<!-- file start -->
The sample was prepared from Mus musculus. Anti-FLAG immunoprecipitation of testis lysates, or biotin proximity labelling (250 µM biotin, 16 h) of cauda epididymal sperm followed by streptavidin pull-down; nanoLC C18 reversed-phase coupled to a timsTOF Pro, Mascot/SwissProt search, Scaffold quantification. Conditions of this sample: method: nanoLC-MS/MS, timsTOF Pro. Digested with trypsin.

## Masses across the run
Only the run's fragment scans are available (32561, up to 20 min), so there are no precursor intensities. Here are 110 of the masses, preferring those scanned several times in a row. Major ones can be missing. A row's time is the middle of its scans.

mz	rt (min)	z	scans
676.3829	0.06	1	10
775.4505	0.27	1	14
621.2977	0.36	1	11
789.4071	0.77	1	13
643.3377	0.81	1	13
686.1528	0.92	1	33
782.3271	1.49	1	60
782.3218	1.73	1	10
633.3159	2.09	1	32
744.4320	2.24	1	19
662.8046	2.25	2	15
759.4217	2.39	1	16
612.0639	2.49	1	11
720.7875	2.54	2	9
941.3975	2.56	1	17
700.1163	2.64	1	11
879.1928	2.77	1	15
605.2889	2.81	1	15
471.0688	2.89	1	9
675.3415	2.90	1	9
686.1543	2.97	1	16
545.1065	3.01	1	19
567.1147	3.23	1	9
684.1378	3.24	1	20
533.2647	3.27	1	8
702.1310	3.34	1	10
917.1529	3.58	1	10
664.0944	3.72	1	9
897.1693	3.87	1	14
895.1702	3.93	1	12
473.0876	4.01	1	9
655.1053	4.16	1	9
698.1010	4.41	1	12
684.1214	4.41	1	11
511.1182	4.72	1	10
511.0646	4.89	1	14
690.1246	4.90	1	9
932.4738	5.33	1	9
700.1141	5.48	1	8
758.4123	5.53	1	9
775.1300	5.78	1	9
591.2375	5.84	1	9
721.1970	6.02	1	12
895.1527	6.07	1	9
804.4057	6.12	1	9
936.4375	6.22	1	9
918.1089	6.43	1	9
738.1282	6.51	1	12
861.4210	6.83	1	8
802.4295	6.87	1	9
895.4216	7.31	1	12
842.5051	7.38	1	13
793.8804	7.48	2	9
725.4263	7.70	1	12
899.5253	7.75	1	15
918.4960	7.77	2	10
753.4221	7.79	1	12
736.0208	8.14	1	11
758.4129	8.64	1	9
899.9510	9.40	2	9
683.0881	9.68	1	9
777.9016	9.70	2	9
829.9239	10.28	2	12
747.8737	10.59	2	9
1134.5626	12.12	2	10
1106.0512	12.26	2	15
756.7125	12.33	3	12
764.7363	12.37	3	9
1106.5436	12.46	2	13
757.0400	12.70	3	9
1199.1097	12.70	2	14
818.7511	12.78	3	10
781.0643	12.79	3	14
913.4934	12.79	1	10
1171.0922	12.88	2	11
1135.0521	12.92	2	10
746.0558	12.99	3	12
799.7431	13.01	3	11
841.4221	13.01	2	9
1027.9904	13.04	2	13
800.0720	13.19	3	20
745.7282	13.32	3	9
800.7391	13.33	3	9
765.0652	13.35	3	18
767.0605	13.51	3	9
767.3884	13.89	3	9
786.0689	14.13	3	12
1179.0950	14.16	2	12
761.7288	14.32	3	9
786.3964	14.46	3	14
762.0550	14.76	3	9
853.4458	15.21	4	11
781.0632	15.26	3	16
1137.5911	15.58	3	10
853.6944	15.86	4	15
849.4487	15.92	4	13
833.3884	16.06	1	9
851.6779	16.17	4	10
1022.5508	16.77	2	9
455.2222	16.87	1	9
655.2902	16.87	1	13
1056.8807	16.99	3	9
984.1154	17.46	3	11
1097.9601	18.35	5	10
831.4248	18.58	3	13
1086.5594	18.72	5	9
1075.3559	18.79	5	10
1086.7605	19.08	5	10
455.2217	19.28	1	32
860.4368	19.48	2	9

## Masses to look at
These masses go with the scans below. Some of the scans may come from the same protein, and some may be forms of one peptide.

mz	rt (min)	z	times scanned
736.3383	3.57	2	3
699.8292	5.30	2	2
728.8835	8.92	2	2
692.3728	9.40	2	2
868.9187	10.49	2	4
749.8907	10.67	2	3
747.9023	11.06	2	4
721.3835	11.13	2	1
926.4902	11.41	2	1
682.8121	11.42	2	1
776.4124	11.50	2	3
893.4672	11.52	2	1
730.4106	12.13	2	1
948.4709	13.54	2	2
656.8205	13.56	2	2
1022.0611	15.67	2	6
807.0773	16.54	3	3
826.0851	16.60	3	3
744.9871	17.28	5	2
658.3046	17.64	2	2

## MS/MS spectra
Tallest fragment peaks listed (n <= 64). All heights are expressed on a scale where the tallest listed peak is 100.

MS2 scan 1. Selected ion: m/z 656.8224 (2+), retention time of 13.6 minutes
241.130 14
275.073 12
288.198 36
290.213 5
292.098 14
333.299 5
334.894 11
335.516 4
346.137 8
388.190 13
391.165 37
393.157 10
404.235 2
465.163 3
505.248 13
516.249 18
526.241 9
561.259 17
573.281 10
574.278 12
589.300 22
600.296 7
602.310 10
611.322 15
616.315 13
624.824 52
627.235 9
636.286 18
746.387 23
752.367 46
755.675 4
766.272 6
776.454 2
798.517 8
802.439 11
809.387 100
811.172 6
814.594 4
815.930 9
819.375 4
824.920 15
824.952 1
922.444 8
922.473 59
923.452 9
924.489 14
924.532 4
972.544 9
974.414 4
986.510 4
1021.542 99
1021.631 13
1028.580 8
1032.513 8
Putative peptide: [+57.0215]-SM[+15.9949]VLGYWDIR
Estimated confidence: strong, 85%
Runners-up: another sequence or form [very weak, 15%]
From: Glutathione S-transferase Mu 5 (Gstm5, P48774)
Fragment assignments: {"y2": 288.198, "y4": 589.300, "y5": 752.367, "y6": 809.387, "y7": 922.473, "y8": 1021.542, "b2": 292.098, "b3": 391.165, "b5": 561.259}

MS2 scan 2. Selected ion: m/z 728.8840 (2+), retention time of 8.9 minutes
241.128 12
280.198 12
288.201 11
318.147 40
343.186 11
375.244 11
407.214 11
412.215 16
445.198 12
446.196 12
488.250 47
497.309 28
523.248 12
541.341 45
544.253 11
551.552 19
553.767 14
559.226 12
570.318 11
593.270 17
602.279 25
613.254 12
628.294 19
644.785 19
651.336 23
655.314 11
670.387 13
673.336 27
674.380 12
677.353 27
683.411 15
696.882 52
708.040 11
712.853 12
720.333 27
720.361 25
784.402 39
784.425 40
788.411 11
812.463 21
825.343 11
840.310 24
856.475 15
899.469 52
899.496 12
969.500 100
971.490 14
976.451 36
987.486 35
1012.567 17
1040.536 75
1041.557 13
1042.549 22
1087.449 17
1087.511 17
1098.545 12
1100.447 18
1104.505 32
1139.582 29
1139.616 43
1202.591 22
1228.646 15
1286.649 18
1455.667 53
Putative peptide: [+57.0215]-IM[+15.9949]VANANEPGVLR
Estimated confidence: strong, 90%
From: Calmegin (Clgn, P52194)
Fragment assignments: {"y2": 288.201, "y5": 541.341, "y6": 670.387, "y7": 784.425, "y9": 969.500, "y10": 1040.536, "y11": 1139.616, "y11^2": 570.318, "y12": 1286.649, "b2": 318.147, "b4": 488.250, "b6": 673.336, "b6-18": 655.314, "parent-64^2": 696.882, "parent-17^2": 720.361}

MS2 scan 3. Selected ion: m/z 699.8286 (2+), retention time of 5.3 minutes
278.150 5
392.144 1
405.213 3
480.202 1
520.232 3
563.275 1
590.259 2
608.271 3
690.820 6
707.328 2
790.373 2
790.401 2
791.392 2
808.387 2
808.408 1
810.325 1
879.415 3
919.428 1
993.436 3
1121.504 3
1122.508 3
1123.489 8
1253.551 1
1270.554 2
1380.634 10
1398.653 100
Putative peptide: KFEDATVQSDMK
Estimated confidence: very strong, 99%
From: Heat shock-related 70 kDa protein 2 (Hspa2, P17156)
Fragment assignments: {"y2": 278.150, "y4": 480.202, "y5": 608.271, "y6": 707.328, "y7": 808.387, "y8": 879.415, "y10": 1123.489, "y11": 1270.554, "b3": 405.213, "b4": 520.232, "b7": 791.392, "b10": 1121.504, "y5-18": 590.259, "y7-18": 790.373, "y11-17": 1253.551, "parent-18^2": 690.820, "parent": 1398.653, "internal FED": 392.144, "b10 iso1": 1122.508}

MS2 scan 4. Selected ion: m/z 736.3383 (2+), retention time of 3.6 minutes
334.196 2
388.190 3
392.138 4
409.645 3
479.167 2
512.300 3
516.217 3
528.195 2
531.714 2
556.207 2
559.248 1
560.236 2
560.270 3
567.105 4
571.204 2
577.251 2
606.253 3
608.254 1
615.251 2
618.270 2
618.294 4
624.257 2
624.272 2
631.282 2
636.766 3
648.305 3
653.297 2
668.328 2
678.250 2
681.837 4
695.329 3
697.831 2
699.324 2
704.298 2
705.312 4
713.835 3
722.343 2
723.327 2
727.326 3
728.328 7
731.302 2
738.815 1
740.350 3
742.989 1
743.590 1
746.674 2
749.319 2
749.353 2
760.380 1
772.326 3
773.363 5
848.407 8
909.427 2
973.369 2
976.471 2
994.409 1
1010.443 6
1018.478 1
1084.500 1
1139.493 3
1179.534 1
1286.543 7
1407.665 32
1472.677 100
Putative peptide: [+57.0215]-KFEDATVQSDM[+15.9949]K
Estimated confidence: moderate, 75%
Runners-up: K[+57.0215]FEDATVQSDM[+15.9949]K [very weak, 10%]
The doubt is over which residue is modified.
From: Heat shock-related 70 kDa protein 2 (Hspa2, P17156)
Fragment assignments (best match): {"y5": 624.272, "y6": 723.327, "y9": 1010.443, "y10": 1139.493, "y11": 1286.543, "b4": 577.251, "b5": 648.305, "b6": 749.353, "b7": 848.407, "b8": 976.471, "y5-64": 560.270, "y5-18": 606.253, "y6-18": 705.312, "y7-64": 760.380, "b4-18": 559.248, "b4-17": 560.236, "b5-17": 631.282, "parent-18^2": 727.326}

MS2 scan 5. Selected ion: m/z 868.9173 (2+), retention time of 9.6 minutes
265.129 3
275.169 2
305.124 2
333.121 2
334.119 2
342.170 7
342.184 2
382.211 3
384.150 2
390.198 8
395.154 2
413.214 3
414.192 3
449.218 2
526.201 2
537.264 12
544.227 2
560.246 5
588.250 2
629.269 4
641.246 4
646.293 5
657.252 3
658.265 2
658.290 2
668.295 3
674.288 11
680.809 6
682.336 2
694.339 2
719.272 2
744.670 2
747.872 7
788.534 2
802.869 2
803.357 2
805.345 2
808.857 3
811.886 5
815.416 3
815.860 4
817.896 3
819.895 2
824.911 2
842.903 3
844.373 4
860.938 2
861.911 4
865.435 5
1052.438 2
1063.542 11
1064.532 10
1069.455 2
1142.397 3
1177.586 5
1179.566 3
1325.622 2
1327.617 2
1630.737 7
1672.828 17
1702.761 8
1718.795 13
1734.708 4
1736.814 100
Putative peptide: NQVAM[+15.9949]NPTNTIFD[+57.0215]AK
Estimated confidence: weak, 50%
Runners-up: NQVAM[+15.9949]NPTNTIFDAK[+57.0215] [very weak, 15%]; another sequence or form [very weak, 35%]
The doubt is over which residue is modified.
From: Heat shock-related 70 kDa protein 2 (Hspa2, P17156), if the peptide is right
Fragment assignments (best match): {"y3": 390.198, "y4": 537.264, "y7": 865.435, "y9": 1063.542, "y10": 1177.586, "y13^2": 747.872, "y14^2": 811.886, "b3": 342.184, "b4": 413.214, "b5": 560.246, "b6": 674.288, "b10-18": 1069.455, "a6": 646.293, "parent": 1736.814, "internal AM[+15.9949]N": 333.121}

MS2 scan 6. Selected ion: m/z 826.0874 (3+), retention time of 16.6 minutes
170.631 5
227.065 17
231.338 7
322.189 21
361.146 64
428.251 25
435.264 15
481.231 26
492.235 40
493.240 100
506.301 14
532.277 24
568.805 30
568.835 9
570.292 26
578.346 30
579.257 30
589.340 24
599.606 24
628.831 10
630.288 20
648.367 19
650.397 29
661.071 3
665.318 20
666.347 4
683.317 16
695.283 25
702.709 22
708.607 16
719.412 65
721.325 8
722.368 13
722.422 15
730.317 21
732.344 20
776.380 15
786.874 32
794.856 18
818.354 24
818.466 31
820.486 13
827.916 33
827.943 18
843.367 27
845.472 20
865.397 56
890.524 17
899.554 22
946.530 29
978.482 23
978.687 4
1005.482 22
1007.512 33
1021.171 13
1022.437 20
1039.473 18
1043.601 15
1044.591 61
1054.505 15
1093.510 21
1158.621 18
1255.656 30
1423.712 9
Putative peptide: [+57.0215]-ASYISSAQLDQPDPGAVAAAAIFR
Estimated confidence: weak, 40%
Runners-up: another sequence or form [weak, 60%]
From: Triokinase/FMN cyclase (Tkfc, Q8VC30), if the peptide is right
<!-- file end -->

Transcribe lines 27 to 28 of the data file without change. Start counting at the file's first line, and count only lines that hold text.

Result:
567.1147	3.23	1	9
684.1378	3.24	1	20